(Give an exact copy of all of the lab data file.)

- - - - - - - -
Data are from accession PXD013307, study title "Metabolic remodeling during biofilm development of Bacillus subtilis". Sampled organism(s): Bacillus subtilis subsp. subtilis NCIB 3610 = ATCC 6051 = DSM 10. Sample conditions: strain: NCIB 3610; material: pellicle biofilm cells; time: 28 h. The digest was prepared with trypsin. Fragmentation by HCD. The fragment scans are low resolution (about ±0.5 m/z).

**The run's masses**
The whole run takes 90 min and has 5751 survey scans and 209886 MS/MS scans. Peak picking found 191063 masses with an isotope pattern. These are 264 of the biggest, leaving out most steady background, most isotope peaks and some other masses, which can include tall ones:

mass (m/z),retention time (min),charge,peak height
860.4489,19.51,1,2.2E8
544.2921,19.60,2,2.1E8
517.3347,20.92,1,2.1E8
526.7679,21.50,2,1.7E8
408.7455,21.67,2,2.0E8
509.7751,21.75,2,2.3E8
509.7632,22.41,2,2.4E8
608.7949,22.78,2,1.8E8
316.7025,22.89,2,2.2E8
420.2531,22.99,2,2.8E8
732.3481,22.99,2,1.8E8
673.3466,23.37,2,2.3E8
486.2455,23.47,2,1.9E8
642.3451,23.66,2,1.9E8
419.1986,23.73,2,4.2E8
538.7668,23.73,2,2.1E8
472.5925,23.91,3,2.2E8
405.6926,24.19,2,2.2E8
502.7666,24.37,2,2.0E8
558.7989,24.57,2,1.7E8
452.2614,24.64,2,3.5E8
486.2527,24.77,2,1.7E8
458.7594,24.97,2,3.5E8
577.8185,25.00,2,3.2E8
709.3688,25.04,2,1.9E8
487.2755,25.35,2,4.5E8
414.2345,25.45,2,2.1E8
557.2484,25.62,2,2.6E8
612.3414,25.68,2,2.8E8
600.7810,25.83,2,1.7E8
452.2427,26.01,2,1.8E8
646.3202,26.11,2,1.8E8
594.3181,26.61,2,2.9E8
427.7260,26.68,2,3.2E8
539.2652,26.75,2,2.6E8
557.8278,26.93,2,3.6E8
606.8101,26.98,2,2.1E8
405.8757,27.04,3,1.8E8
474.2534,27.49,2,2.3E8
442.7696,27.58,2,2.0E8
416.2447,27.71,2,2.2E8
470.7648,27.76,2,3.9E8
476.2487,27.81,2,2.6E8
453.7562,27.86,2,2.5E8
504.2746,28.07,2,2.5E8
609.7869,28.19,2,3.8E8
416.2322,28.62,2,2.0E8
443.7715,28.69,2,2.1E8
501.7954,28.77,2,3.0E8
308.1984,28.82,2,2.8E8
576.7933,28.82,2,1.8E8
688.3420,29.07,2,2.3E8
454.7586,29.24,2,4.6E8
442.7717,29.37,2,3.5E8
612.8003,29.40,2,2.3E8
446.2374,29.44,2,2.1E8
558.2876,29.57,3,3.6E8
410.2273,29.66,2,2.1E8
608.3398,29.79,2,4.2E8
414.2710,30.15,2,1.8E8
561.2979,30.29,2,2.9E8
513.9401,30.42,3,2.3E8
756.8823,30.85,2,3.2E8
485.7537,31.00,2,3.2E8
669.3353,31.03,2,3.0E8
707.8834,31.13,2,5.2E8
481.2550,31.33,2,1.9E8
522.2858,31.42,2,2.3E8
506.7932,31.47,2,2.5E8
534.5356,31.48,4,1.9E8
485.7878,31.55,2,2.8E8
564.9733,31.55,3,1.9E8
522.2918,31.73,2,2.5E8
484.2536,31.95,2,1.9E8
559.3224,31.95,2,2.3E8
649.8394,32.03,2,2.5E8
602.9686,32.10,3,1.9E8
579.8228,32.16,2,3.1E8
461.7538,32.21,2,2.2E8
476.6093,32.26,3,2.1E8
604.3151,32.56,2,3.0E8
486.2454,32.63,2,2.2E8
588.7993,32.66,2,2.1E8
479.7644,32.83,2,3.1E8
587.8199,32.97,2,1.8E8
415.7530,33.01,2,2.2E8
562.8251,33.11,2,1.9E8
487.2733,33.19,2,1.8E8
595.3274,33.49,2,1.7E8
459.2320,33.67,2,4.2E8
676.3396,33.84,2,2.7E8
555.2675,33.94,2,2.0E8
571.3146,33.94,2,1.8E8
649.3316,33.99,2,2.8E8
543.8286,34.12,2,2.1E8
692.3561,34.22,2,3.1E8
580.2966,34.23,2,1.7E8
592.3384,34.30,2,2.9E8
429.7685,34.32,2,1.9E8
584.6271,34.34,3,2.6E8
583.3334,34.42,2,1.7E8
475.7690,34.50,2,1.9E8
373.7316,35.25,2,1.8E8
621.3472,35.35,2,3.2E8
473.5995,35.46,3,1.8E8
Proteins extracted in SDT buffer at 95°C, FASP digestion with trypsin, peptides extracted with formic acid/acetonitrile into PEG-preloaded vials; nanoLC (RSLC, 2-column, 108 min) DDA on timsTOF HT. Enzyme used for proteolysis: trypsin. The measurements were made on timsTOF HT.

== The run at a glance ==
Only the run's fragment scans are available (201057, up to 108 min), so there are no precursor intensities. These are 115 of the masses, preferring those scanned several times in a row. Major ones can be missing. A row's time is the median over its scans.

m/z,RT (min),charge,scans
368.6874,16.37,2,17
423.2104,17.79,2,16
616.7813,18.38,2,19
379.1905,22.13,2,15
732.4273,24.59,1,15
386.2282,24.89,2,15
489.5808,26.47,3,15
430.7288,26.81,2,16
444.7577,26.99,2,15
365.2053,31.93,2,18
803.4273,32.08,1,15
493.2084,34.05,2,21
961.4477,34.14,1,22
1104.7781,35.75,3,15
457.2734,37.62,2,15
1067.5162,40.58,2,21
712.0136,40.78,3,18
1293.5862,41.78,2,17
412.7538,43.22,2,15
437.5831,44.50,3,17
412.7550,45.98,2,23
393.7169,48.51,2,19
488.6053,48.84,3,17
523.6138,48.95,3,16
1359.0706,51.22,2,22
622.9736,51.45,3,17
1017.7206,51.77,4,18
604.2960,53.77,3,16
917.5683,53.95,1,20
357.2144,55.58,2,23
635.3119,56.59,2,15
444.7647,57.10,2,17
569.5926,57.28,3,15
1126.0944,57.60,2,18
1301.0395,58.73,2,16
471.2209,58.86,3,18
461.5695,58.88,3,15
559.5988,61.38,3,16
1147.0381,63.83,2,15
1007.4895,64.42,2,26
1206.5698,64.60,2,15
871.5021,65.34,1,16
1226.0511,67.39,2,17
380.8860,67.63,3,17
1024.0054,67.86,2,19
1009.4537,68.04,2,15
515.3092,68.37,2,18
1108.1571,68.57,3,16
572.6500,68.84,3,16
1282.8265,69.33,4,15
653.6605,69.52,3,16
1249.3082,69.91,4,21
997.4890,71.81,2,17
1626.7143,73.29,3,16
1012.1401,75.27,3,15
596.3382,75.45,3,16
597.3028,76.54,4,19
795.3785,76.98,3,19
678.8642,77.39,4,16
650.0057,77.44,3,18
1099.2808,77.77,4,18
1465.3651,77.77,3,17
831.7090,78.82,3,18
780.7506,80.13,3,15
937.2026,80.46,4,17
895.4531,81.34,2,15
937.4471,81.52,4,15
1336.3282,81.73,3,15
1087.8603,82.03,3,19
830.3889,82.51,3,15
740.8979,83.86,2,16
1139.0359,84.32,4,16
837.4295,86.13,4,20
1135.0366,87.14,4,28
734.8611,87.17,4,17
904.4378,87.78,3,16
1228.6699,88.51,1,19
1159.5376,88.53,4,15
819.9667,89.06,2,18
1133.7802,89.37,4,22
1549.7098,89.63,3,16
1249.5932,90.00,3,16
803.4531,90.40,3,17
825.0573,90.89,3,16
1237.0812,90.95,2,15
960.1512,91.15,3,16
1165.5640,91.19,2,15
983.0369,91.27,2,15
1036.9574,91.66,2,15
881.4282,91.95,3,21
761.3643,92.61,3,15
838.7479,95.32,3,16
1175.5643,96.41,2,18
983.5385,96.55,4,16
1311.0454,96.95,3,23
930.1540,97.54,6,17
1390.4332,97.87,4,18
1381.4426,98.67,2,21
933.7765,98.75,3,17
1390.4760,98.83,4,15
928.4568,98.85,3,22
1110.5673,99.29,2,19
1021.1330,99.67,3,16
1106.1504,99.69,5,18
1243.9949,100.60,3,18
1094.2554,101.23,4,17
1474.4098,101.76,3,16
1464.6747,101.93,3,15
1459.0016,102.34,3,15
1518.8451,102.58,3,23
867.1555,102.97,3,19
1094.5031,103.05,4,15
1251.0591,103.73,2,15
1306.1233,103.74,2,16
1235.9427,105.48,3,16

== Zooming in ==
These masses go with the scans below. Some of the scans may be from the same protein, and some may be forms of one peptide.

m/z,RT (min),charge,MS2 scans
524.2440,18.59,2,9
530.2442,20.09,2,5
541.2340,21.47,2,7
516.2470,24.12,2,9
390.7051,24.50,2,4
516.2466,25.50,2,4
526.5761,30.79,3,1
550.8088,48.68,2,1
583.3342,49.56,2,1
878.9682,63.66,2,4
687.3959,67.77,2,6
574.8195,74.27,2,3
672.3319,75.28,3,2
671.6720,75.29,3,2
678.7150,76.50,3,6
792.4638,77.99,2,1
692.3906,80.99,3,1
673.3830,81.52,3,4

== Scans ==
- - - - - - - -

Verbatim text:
Data are from accession PXD013307, study title "Metabolic remodeling during biofilm development of Bacillus subtilis". Sampled organism(s): Bacillus subtilis subsp. subtilis NCIB 3610 = ATCC 6051 = DSM 10. Sample conditions: strain: NCIB 3610; material: pellicle biofilm cells; time: 28 h. The digest was prepared with trypsin. Fragmentation by HCD. The fragment scans are low resolution (about ±0.5 m/z).

**The run's masses**
The whole run takes 90 min and has 5751 survey scans and 209886 MS/MS scans. Peak picking found 191063 masses with an isotope pattern. These are 264 of the biggest, leaving out most steady background, most isotope peaks and some other masses, which can include tall ones:

mass (m/z),retention time (min),charge,peak height
860.4489,19.51,1,2.2E8
544.2921,19.60,2,2.1E8
517.3347,20.92,1,2.1E8
526.7679,21.50,2,1.7E8
408.7455,21.67,2,2.0E8
509.7751,21.75,2,2.3E8
509.7632,22.41,2,2.4E8
608.7949,22.78,2,1.8E8
316.7025,22.89,2,2.2E8
420.2531,22.99,2,2.8E8
732.3481,22.99,2,1.8E8
673.3466,23.37,2,2.3E8
486.2455,23.47,2,1.9E8
642.3451,23.66,2,1.9E8
419.1986,23.73,2,4.2E8
538.7668,23.73,2,2.1E8
472.5925,23.91,3,2.2E8
405.6926,24.19,2,2.2E8
502.7666,24.37,2,2.0E8
558.7989,24.57,2,1.7E8
452.2614,24.64,2,3.5E8
486.2527,24.77,2,1.7E8
458.7594,24.97,2,3.5E8
577.8185,25.00,2,3.2E8
709.3688,25.04,2,1.9E8
487.2755,25.35,2,4.5E8
414.2345,25.45,2,2.1E8
557.2484,25.62,2,2.6E8
612.3414,25.68,2,2.8E8
600.7810,25.83,2,1.7E8
452.2427,26.01,2,1.8E8
646.3202,26.11,2,1.8E8
594.3181,26.61,2,2.9E8
427.7260,26.68,2,3.2E8
539.2652,26.75,2,2.6E8
557.8278,26.93,2,3.6E8
606.8101,26.98,2,2.1E8
405.8757,27.04,3,1.8E8
474.2534,27.49,2,2.3E8
442.7696,27.58,2,2.0E8
416.2447,27.71,2,2.2E8
470.7648,27.76,2,3.9E8
476.2487,27.81,2,2.6E8
453.7562,27.86,2,2.5E8
504.2746,28.07,2,2.5E8
609.7869,28.19,2,3.8E8
416.2322,28.62,2,2.0E8
443.7715,28.69,2,2.1E8
501.7954,28.77,2,3.0E8
308.1984,28.82,2,2.8E8
576.7933,28.82,2,1.8E8
688.3420,29.07,2,2.3E8
454.7586,29.24,2,4.6E8
442.7717,29.37,2,3.5E8
612.8003,29.40,2,2.3E8
446.2374,29.44,2,2.1E8
558.2876,29.57,3,3.6E8
410.2273,29.66,2,2.1E8
608.3398,29.79,2,4.2E8
414.2710,30.15,2,1.8E8
561.2979,30.29,2,2.9E8
513.9401,30.42,3,2.3E8
756.8823,30.85,2,3.2E8
485.7537,31.00,2,3.2E8
669.3353,31.03,2,3.0E8
707.8834,31.13,2,5.2E8
481.2550,31.33,2,1.9E8
522.2858,31.42,2,2.3E8
506.7932,31.47,2,2.5E8
534.5356,31.48,4,1.9E8
485.7878,31.55,2,2.8E8
564.9733,31.55,3,1.9E8
522.2918,31.73,2,2.5E8
484.2536,31.95,2,1.9E8
559.3224,31.95,2,2.3E8
649.8394,32.03,2,2.5E8
602.9686,32.10,3,1.9E8
579.8228,32.16,2,3.1E8
461.7538,32.21,2,2.2E8
476.6093,32.26,3,2.1E8
604.3151,32.56,2,3.0E8
486.2454,32.63,2,2.2E8
588.7993,32.66,2,2.1E8
479.7644,32.83,2,3.1E8
587.8199,32.97,2,1.8E8
415.7530,33.01,2,2.2E8
562.8251,33.11,2,1.9E8
487.2733,33.19,2,1.8E8
595.3274,33.49,2,1.7E8
459.2320,33.67,2,4.2E8
676.3396,33.84,2,2.7E8
555.2675,33.94,2,2.0E8
571.3146,33.94,2,1.8E8
649.3316,33.99,2,2.8E8
543.8286,34.12,2,2.1E8
692.3561,34.22,2,3.1E8
580.2966,34.23,2,1.7E8
592.3384,34.30,2,2.9E8
429.7685,34.32,2,1.9E8
584.6271,34.34,3,2.6E8
583.3334,34.42,2,1.7E8
475.7690,34.50,2,1.9E8
373.7316,35.25,2,1.8E8
621.3472,35.35,2,3.2E8
473.5995,35.46,3,1.8E8
Proteins extracted in SDT buffer at 95°C, FASP digestion with trypsin, peptides extracted with formic acid/acetonitrile into PEG-preloaded vials; nanoLC (RSLC, 2-column, 108 min) DDA on timsTOF HT. Enzyme used for proteolysis: trypsin. The measurements were made on timsTOF HT.

== The run at a glance ==
Only the run's fragment scans are available (201057, up to 108 min), so there are no precursor intensities. These are 115 of the masses, preferring those scanned several times in a row. Major ones can be missing. A row's time is the median over its scans.

m/z,RT (min),charge,scans
368.6874,16.37,2,17
423.2104,17.79,2,16
616.7813,18.38,2,19
379.1905,22.13,2,15
732.4273,24.59,1,15
386.2282,24.89,2,15
489.5808,26.47,3,15
430.7288,26.81,2,16
444.7577,26.99,2,15
365.2053,31.93,2,18
803.4273,32.08,1,15
493.2084,34.05,2,21
961.4477,34.14,1,22
1104.7781,35.75,3,15
457.2734,37.62,2,15
1067.5162,40.58,2,21
712.0136,40.78,3,18
1293.5862,41.78,2,17
412.7538,43.22,2,15
437.5831,44.50,3,17
412.7550,45.98,2,23
393.7169,48.51,2,19
488.6053,48.84,3,17
523.6138,48.95,3,16
1359.0706,51.22,2,22
622.9736,51.45,3,17
1017.7206,51.77,4,18
604.2960,53.77,3,16
917.5683,53.95,1,20
357.2144,55.58,2,23
635.3119,56.59,2,15
444.7647,57.10,2,17
569.5926,57.28,3,15
1126.0944,57.60,2,18
1301.0395,58.73,2,16
471.2209,58.86,3,18
461.5695,58.88,3,15
559.5988,61.38,3,16
1147.0381,63.83,2,15
1007.4895,64.42,2,26
1206.5698,64.60,2,15
871.5021,65.34,1,16
1226.0511,67.39,2,17
380.8860,67.63,3,17
1024.0054,67.86,2,19
1009.4537,68.04,2,15
515.3092,68.37,2,18
1108.1571,68.57,3,16
572.6500,68.84,3,16
1282.8265,69.33,4,15
653.6605,69.52,3,16
1249.3082,69.91,4,21
997.4890,71.81,2,17
1626.7143,73.29,3,16
1012.1401,75.27,3,15
596.3382,75.45,3,16
597.3028,76.54,4,19
795.3785,76.98,3,19
678.8642,77.39,4,16
650.0057,77.44,3,18
1099.2808,77.77,4,18
1465.3651,77.77,3,17
831.7090,78.82,3,18
780.7506,80.13,3,15
937.2026,80.46,4,17
895.4531,81.34,2,15
937.4471,81.52,4,15
1336.3282,81.73,3,15
1087.8603,82.03,3,19
830.3889,82.51,3,15
740.8979,83.86,2,16
1139.0359,84.32,4,16
837.4295,86.13,4,20
1135.0366,87.14,4,28
734.8611,87.17,4,17
904.4378,87.78,3,16
1228.6699,88.51,1,19
1159.5376,88.53,4,15
819.9667,89.06,2,18
1133.7802,89.37,4,22
1549.7098,89.63,3,16
1249.5932,90.00,3,16
803.4531,90.40,3,17
825.0573,90.89,3,16
1237.0812,90.95,2,15
960.1512,91.15,3,16
1165.5640,91.19,2,15
983.0369,91.27,2,15
1036.9574,91.66,2,15
881.4282,91.95,3,21
761.3643,92.61,3,15
838.7479,95.32,3,16
1175.5643,96.41,2,18
983.5385,96.55,4,16
1311.0454,96.95,3,23
930.1540,97.54,6,17
1390.4332,97.87,4,18
1381.4426,98.67,2,21
933.7765,98.75,3,17
1390.4760,98.83,4,15
928.4568,98.85,3,22
1110.5673,99.29,2,19
1021.1330,99.67,3,16
1106.1504,99.69,5,18
1243.9949,100.60,3,18
1094.2554,101.23,4,17
1474.4098,101.76,3,16
1464.6747,101.93,3,15
1459.0016,102.34,3,15
1518.8451,102.58,3,23
867.1555,102.97,3,19
1094.5031,103.05,4,15
1251.0591,103.73,2,15
1306.1233,103.74,2,16
1235.9427,105.48,3,16

== Zooming in ==
These masses go with the scans below. Some of the scans may be from the same protein, and some may be forms of one peptide.

m/z,RT (min),charge,MS2 scans
524.2440,18.59,2,9
530.2442,20.09,2,5
541.2340,21.47,2,7
516.2470,24.12,2,9
390.7051,24.50,2,4
516.2466,25.50,2,4
526.5761,30.79,3,1
550.8088,48.68,2,1
583.3342,49.56,2,1
878.9682,63.66,2,4
687.3959,67.77,2,6
574.8195,74.27,2,3
672.3319,75.28,3,2
671.6720,75.29,3,2
678.7150,76.50,3,6
792.4638,77.99,2,1
692.3906,80.99,3,1
673.3830,81.52,3,4

== Scans ==